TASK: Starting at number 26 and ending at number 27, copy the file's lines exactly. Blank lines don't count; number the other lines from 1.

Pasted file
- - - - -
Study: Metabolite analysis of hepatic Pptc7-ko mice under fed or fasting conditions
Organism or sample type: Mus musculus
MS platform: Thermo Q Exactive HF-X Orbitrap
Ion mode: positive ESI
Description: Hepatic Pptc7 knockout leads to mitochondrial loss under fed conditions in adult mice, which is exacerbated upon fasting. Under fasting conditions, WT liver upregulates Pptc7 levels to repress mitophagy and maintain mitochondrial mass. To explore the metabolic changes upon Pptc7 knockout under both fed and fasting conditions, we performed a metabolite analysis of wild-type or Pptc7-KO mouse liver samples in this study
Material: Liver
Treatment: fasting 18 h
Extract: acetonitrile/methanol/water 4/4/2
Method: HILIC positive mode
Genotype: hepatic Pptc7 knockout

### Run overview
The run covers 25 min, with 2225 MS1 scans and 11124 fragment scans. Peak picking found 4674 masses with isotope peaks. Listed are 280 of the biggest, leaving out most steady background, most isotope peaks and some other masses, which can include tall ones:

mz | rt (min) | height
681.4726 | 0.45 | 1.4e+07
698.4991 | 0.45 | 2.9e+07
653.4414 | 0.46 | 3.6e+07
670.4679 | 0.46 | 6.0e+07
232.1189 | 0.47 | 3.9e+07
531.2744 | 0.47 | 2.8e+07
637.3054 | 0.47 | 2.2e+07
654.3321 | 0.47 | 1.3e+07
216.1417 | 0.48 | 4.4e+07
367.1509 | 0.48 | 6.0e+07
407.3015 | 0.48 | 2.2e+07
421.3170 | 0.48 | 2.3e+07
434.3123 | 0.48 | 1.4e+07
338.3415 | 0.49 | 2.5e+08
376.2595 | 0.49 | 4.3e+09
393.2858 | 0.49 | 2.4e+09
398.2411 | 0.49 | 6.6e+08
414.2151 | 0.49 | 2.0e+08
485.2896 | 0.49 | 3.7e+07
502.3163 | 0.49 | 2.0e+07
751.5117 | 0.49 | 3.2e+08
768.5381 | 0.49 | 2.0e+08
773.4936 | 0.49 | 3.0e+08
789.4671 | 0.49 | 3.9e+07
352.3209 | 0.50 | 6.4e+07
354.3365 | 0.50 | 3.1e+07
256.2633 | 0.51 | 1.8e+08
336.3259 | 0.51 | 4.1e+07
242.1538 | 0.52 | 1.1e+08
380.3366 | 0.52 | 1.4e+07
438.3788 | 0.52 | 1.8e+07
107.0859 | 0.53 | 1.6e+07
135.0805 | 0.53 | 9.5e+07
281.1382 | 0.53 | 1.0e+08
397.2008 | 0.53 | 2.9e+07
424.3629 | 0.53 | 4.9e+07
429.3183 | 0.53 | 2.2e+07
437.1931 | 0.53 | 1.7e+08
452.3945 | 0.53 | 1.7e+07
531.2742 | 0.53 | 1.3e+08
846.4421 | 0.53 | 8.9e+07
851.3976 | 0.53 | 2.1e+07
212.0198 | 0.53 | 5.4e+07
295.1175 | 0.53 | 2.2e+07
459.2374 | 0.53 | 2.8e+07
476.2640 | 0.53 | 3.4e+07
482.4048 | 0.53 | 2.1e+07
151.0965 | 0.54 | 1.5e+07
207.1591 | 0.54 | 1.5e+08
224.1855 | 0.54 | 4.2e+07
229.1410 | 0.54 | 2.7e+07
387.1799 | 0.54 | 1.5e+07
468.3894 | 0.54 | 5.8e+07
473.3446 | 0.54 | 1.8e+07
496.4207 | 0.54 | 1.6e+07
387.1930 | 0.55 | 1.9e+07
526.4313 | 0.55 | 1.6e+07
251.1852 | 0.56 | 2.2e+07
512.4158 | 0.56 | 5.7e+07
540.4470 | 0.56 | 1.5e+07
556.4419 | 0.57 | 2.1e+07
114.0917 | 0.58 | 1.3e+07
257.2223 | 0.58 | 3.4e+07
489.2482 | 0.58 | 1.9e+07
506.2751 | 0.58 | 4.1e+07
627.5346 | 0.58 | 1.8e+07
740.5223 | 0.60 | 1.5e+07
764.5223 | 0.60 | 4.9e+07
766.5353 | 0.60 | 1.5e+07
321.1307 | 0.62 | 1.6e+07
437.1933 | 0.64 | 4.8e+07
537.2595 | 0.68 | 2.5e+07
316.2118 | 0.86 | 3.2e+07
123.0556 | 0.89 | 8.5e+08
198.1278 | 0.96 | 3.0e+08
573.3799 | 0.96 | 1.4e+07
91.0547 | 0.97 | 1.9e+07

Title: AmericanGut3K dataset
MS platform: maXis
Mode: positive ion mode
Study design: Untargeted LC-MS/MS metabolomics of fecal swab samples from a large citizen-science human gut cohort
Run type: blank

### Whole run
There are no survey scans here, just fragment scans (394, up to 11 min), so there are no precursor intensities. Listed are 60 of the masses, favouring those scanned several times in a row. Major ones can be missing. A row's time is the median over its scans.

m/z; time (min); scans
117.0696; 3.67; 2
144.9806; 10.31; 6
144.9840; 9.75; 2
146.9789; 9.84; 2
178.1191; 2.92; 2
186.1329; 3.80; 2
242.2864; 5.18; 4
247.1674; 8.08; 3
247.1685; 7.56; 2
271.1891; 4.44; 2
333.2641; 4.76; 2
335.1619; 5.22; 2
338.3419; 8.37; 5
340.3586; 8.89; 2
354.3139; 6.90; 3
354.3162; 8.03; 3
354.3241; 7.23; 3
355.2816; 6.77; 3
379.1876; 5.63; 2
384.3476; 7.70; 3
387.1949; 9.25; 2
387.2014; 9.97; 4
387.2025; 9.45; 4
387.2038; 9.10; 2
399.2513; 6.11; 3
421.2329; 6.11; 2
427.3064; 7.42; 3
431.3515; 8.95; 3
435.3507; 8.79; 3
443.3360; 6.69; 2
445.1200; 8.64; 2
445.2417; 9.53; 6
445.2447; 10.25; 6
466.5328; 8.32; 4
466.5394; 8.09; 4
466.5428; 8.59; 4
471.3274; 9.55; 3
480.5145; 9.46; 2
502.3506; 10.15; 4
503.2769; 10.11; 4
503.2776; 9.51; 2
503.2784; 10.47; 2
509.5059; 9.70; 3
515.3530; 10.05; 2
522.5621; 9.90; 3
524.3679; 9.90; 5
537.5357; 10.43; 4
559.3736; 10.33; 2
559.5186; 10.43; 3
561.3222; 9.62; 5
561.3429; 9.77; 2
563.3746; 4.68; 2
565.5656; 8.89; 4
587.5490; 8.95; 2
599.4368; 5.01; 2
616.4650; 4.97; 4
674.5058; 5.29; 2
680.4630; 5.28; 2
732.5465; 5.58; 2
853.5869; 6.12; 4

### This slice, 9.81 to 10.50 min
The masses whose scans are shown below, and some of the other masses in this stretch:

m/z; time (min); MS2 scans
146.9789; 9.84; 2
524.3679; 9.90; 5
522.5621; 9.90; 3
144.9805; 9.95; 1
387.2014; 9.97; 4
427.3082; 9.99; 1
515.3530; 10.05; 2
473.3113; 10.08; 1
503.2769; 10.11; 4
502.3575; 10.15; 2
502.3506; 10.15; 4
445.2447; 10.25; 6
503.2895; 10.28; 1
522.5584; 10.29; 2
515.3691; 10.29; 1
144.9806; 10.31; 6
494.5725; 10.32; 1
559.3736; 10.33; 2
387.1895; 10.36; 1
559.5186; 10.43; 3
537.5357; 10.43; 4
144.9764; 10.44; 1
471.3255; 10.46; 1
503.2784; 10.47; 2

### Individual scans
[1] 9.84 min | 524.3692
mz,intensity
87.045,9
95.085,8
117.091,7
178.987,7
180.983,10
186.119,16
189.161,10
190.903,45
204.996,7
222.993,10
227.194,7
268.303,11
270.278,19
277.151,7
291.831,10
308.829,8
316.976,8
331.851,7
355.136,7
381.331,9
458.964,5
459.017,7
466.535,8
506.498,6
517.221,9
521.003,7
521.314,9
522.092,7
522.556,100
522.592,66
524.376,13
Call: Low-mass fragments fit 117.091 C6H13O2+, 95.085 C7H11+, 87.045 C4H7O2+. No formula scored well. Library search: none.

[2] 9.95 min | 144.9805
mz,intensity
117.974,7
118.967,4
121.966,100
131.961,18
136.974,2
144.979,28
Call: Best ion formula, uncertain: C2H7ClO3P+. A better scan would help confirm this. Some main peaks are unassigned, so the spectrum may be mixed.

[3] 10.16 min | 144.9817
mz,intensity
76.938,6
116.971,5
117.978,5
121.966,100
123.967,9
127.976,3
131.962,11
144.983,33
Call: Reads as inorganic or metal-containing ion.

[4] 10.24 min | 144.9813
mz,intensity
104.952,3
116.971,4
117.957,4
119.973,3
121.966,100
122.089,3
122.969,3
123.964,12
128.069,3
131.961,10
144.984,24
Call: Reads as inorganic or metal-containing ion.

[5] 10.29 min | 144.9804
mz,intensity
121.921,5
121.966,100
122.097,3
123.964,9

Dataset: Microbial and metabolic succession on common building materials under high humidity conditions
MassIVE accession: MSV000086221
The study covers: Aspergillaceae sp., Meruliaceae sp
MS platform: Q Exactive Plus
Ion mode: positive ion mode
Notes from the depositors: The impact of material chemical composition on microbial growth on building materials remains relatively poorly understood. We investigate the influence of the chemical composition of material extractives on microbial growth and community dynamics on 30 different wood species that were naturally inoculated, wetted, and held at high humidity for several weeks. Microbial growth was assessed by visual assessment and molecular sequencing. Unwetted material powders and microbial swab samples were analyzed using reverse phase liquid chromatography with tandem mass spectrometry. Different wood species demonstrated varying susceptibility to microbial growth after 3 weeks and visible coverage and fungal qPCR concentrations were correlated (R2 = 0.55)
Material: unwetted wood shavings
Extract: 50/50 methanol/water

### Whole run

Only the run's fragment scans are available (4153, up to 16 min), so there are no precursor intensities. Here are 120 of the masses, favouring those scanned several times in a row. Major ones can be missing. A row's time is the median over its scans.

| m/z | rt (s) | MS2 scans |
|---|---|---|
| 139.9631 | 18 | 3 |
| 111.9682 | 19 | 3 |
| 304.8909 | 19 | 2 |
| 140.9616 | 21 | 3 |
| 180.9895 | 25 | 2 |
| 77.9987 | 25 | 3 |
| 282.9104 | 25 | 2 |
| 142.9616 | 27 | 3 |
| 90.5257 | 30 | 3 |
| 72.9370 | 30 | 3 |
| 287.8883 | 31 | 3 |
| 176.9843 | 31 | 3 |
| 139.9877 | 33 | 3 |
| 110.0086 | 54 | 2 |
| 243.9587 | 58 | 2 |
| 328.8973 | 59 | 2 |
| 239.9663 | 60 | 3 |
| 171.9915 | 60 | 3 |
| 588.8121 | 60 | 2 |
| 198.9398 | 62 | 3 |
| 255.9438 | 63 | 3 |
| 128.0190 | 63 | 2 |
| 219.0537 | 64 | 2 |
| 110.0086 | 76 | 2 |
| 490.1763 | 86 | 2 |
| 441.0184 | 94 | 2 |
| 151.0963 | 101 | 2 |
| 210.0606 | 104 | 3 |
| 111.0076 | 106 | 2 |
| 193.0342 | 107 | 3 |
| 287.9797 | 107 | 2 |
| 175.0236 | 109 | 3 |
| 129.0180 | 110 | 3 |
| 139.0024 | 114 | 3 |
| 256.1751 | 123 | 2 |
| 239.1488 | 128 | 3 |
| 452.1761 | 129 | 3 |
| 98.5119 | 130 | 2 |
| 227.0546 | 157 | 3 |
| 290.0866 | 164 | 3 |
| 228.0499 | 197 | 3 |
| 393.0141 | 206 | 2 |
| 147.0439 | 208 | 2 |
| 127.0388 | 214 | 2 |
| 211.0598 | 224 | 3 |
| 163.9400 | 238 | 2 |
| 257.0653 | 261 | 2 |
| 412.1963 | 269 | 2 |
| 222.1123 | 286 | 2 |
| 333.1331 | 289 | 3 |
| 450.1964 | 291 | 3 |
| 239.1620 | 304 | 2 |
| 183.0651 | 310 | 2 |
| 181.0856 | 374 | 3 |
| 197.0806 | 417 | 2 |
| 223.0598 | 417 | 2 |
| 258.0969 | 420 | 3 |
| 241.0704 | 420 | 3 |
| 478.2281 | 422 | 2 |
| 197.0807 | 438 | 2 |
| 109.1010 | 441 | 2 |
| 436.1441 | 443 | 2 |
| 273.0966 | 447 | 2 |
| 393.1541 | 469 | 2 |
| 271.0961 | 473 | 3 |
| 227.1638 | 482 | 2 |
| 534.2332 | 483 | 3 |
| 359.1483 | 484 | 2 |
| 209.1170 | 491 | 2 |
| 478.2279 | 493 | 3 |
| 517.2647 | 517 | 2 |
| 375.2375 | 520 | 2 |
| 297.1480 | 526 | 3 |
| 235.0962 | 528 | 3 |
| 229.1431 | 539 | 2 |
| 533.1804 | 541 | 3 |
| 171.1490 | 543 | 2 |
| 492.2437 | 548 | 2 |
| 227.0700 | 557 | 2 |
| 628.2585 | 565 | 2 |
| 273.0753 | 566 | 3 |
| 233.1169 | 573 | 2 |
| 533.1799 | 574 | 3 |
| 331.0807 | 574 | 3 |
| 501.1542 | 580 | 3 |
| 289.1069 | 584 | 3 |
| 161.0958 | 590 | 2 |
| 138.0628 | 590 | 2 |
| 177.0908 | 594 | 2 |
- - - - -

434.3123 | 0.48 | 1.4e+07
338.3415 | 0.49 | 2.5e+08